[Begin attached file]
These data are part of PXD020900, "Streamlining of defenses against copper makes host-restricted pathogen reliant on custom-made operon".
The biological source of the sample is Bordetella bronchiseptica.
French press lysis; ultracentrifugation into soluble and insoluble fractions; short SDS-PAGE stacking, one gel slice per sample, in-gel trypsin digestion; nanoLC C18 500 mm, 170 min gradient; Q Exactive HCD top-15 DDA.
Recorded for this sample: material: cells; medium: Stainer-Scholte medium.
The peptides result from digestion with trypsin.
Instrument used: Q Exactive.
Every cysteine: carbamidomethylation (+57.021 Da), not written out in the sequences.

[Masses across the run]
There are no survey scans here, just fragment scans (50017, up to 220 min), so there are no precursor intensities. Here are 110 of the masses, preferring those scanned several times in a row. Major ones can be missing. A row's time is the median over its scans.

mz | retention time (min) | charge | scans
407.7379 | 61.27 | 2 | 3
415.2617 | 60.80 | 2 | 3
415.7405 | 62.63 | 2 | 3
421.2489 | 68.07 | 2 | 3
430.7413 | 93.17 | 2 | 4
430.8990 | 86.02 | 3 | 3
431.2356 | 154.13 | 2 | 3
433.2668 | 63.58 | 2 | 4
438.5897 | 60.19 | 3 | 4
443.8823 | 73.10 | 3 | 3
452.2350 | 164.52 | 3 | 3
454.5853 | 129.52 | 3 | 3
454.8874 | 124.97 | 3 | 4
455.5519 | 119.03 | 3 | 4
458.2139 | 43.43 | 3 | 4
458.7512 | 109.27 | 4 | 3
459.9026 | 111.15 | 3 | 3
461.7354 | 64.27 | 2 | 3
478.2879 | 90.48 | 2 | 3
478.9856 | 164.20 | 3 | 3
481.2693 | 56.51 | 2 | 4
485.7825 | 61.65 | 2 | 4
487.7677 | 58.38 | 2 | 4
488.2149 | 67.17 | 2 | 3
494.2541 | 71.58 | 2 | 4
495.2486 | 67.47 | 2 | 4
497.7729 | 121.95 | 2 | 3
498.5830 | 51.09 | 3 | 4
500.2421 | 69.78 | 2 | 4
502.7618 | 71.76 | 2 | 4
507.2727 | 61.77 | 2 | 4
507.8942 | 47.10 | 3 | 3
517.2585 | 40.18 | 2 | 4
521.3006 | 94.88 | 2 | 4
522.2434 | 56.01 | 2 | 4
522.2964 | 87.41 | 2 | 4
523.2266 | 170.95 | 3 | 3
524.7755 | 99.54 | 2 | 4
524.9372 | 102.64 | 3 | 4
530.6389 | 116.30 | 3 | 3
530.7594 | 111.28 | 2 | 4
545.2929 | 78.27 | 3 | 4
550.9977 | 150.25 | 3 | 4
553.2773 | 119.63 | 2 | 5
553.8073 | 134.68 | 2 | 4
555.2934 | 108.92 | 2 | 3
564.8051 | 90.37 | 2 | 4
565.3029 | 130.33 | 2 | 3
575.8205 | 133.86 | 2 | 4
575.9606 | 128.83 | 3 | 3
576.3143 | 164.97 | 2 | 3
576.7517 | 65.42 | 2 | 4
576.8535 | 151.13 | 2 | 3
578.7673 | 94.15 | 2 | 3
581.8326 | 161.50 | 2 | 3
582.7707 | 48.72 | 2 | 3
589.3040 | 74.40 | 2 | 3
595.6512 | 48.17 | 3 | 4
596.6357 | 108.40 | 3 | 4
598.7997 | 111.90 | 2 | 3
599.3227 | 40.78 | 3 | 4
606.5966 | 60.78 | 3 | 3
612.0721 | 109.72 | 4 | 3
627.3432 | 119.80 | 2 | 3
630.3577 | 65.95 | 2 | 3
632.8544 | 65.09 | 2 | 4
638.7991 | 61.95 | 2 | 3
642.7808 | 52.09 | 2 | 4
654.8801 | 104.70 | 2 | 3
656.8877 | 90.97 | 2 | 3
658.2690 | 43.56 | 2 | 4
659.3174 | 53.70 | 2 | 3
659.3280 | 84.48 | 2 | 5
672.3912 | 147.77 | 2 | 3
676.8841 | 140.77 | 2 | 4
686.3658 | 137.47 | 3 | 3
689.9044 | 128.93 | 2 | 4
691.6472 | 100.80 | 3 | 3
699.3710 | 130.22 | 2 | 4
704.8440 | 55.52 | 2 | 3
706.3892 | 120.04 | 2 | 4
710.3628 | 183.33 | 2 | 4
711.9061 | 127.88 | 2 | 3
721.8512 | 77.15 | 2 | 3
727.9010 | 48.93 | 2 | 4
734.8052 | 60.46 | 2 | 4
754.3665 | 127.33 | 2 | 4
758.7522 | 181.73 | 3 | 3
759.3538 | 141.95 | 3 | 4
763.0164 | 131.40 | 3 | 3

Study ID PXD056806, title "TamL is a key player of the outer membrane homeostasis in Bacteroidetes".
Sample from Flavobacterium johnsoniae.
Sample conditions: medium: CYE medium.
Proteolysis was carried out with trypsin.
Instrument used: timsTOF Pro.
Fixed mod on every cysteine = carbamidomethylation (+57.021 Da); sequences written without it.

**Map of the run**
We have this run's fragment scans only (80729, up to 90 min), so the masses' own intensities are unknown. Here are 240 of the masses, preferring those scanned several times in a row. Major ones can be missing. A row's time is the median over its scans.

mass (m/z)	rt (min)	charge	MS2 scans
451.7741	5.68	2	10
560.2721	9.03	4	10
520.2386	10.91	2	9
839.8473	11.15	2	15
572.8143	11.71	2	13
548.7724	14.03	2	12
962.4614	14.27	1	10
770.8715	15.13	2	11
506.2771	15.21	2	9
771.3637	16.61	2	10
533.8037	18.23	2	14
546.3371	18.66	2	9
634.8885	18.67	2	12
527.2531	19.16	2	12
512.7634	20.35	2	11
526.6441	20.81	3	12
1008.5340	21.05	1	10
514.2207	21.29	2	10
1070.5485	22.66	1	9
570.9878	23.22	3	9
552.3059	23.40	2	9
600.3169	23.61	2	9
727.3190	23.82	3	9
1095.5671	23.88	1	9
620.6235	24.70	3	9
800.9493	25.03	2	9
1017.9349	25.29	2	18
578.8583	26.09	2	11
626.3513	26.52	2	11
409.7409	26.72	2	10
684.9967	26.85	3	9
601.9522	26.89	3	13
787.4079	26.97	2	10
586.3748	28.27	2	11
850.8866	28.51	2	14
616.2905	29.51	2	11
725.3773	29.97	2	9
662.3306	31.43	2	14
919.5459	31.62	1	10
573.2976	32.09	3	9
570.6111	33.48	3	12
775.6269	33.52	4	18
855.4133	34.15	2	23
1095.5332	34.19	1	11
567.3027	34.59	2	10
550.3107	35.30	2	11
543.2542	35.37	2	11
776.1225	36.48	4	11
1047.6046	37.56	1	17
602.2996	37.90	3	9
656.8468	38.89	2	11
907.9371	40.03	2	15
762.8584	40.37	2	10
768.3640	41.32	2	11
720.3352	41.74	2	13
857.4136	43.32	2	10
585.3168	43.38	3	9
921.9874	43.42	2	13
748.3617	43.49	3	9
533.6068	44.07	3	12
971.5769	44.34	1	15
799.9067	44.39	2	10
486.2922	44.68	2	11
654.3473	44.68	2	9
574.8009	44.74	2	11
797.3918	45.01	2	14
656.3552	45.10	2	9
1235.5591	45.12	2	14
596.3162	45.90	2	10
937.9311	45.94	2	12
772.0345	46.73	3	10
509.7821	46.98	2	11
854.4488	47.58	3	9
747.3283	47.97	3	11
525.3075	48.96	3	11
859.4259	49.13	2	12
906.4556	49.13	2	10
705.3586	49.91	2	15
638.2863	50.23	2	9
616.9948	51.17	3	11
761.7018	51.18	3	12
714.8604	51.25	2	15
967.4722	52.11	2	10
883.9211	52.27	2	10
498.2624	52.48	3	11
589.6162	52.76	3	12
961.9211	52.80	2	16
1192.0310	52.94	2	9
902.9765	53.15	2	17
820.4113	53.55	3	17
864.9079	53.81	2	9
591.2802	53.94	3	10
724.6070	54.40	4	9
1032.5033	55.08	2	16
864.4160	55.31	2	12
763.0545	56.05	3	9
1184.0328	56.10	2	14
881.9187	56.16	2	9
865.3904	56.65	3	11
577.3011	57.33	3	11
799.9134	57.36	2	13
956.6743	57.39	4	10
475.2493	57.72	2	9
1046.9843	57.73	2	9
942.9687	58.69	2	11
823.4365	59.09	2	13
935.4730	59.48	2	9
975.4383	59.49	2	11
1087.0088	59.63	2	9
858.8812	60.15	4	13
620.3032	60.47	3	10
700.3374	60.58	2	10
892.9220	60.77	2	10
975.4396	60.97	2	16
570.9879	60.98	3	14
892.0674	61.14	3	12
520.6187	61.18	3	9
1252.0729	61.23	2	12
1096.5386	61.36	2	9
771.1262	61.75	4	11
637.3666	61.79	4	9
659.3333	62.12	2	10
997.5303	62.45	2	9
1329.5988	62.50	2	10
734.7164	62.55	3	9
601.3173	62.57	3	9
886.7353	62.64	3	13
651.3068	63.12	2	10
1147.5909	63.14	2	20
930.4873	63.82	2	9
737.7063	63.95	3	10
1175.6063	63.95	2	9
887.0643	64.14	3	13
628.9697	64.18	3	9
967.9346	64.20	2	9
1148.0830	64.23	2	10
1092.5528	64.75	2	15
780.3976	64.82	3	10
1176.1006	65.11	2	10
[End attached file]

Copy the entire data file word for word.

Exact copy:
These data are part of PXD020900, "Streamlining of defenses against copper makes host-restricted pathogen reliant on custom-made operon".
The biological source of the sample is Bordetella bronchiseptica.
French press lysis; ultracentrifugation into soluble and insoluble fractions; short SDS-PAGE stacking, one gel slice per sample, in-gel trypsin digestion; nanoLC C18 500 mm, 170 min gradient; Q Exactive HCD top-15 DDA.
Recorded for this sample: material: cells; medium: Stainer-Scholte medium.
The peptides result from digestion with trypsin.
Instrument used: Q Exactive.
Every cysteine: carbamidomethylation (+57.021 Da), not written out in the sequences.

[Masses across the run]
There are no survey scans here, just fragment scans (50017, up to 220 min), so there are no precursor intensities. Here are 110 of the masses, preferring those scanned several times in a row. Major ones can be missing. A row's time is the median over its scans.

mz | retention time (min) | charge | scans
407.7379 | 61.27 | 2 | 3
415.2617 | 60.80 | 2 | 3
415.7405 | 62.63 | 2 | 3
421.2489 | 68.07 | 2 | 3
430.7413 | 93.17 | 2 | 4
430.8990 | 86.02 | 3 | 3
431.2356 | 154.13 | 2 | 3
433.2668 | 63.58 | 2 | 4
438.5897 | 60.19 | 3 | 4
443.8823 | 73.10 | 3 | 3
452.2350 | 164.52 | 3 | 3
454.5853 | 129.52 | 3 | 3
454.8874 | 124.97 | 3 | 4
455.5519 | 119.03 | 3 | 4
458.2139 | 43.43 | 3 | 4
458.7512 | 109.27 | 4 | 3
459.9026 | 111.15 | 3 | 3
461.7354 | 64.27 | 2 | 3
478.2879 | 90.48 | 2 | 3
478.9856 | 164.20 | 3 | 3
481.2693 | 56.51 | 2 | 4
485.7825 | 61.65 | 2 | 4
487.7677 | 58.38 | 2 | 4
488.2149 | 67.17 | 2 | 3
494.2541 | 71.58 | 2 | 4
495.2486 | 67.47 | 2 | 4
497.7729 | 121.95 | 2 | 3
498.5830 | 51.09 | 3 | 4
500.2421 | 69.78 | 2 | 4
502.7618 | 71.76 | 2 | 4
507.2727 | 61.77 | 2 | 4
507.8942 | 47.10 | 3 | 3
517.2585 | 40.18 | 2 | 4
521.3006 | 94.88 | 2 | 4
522.2434 | 56.01 | 2 | 4
522.2964 | 87.41 | 2 | 4
523.2266 | 170.95 | 3 | 3
524.7755 | 99.54 | 2 | 4
524.9372 | 102.64 | 3 | 4
530.6389 | 116.30 | 3 | 3
530.7594 | 111.28 | 2 | 4
545.2929 | 78.27 | 3 | 4
550.9977 | 150.25 | 3 | 4
553.2773 | 119.63 | 2 | 5
553.8073 | 134.68 | 2 | 4
555.2934 | 108.92 | 2 | 3
564.8051 | 90.37 | 2 | 4
565.3029 | 130.33 | 2 | 3
575.8205 | 133.86 | 2 | 4
575.9606 | 128.83 | 3 | 3
576.3143 | 164.97 | 2 | 3
576.7517 | 65.42 | 2 | 4
576.8535 | 151.13 | 2 | 3
578.7673 | 94.15 | 2 | 3
581.8326 | 161.50 | 2 | 3
582.7707 | 48.72 | 2 | 3
589.3040 | 74.40 | 2 | 3
595.6512 | 48.17 | 3 | 4
596.6357 | 108.40 | 3 | 4
598.7997 | 111.90 | 2 | 3
599.3227 | 40.78 | 3 | 4
606.5966 | 60.78 | 3 | 3
612.0721 | 109.72 | 4 | 3
627.3432 | 119.80 | 2 | 3
630.3577 | 65.95 | 2 | 3
632.8544 | 65.09 | 2 | 4
638.7991 | 61.95 | 2 | 3
642.7808 | 52.09 | 2 | 4
654.8801 | 104.70 | 2 | 3
656.8877 | 90.97 | 2 | 3
658.2690 | 43.56 | 2 | 4
659.3174 | 53.70 | 2 | 3
659.3280 | 84.48 | 2 | 5
672.3912 | 147.77 | 2 | 3
676.8841 | 140.77 | 2 | 4
686.3658 | 137.47 | 3 | 3
689.9044 | 128.93 | 2 | 4
691.6472 | 100.80 | 3 | 3
699.3710 | 130.22 | 2 | 4
704.8440 | 55.52 | 2 | 3
706.3892 | 120.04 | 2 | 4
710.3628 | 183.33 | 2 | 4
711.9061 | 127.88 | 2 | 3
721.8512 | 77.15 | 2 | 3
727.9010 | 48.93 | 2 | 4
734.8052 | 60.46 | 2 | 4
754.3665 | 127.33 | 2 | 4
758.7522 | 181.73 | 3 | 3
759.3538 | 141.95 | 3 | 4
763.0164 | 131.40 | 3 | 3

Study ID PXD056806, title "TamL is a key player of the outer membrane homeostasis in Bacteroidetes".
Sample from Flavobacterium johnsoniae.
Sample conditions: medium: CYE medium.
Proteolysis was carried out with trypsin.
Instrument used: timsTOF Pro.
Fixed mod on every cysteine = carbamidomethylation (+57.021 Da); sequences written without it.

**Map of the run**
We have this run's fragment scans only (80729, up to 90 min), so the masses' own intensities are unknown. Here are 240 of the masses, preferring those scanned several times in a row. Major ones can be missing. A row's time is the median over its scans.

mass (m/z)	rt (min)	charge	MS2 scans
451.7741	5.68	2	10
560.2721	9.03	4	10
520.2386	10.91	2	9
839.8473	11.15	2	15
572.8143	11.71	2	13
548.7724	14.03	2	12
962.4614	14.27	1	10
770.8715	15.13	2	11
506.2771	15.21	2	9
771.3637	16.61	2	10
533.8037	18.23	2	14
546.3371	18.66	2	9
634.8885	18.67	2	12
527.2531	19.16	2	12
512.7634	20.35	2	11
526.6441	20.81	3	12
1008.5340	21.05	1	10
514.2207	21.29	2	10
1070.5485	22.66	1	9
570.9878	23.22	3	9
552.3059	23.40	2	9
600.3169	23.61	2	9
727.3190	23.82	3	9
1095.5671	23.88	1	9
620.6235	24.70	3	9
800.9493	25.03	2	9
1017.9349	25.29	2	18
578.8583	26.09	2	11
626.3513	26.52	2	11
409.7409	26.72	2	10
684.9967	26.85	3	9
601.9522	26.89	3	13
787.4079	26.97	2	10
586.3748	28.27	2	11
850.8866	28.51	2	14
616.2905	29.51	2	11
725.3773	29.97	2	9
662.3306	31.43	2	14
919.5459	31.62	1	10
573.2976	32.09	3	9
570.6111	33.48	3	12
775.6269	33.52	4	18
855.4133	34.15	2	23
1095.5332	34.19	1	11
567.3027	34.59	2	10
550.3107	35.30	2	11
543.2542	35.37	2	11
776.1225	36.48	4	11
1047.6046	37.56	1	17
602.2996	37.90	3	9
656.8468	38.89	2	11
907.9371	40.03	2	15
762.8584	40.37	2	10
768.3640	41.32	2	11
720.3352	41.74	2	13
857.4136	43.32	2	10
585.3168	43.38	3	9
921.9874	43.42	2	13
748.3617	43.49	3	9
533.6068	44.07	3	12
971.5769	44.34	1	15
799.9067	44.39	2	10
486.2922	44.68	2	11
654.3473	44.68	2	9
574.8009	44.74	2	11
797.3918	45.01	2	14
656.3552	45.10	2	9
1235.5591	45.12	2	14
596.3162	45.90	2	10
937.9311	45.94	2	12
772.0345	46.73	3	10
509.7821	46.98	2	11
854.4488	47.58	3	9
747.3283	47.97	3	11
525.3075	48.96	3	11
859.4259	49.13	2	12
906.4556	49.13	2	10
705.3586	49.91	2	15
638.2863	50.23	2	9
616.9948	51.17	3	11
761.7018	51.18	3	12
714.8604	51.25	2	15
967.4722	52.11	2	10
883.9211	52.27	2	10
498.2624	52.48	3	11
589.6162	52.76	3	12
961.9211	52.80	2	16
1192.0310	52.94	2	9
902.9765	53.15	2	17
820.4113	53.55	3	17
864.9079	53.81	2	9
591.2802	53.94	3	10
724.6070	54.40	4	9
1032.5033	55.08	2	16
864.4160	55.31	2	12
763.0545	56.05	3	9
1184.0328	56.10	2	14
881.9187	56.16	2	9
865.3904	56.65	3	11
577.3011	57.33	3	11
799.9134	57.36	2	13
956.6743	57.39	4	10
475.2493	57.72	2	9
1046.9843	57.73	2	9
942.9687	58.69	2	11
823.4365	59.09	2	13
935.4730	59.48	2	9
975.4383	59.49	2	11
1087.0088	59.63	2	9
858.8812	60.15	4	13
620.3032	60.47	3	10
700.3374	60.58	2	10
892.9220	60.77	2	10
975.4396	60.97	2	16
570.9879	60.98	3	14
892.0674	61.14	3	12
520.6187	61.18	3	9
1252.0729	61.23	2	12
1096.5386	61.36	2	9
771.1262	61.75	4	11
637.3666	61.79	4	9
659.3333	62.12	2	10
997.5303	62.45	2	9
1329.5988	62.50	2	10
734.7164	62.55	3	9
601.3173	62.57	3	9
886.7353	62.64	3	13
651.3068	63.12	2	10
1147.5909	63.14	2	20
930.4873	63.82	2	9
737.7063	63.95	3	10
1175.6063	63.95	2	9
887.0643	64.14	3	13
628.9697	64.18	3	9
967.9346	64.20	2	9
1148.0830	64.23	2	10
1092.5528	64.75	2	15
780.3976	64.82	3	10
1176.1006	65.11	2	10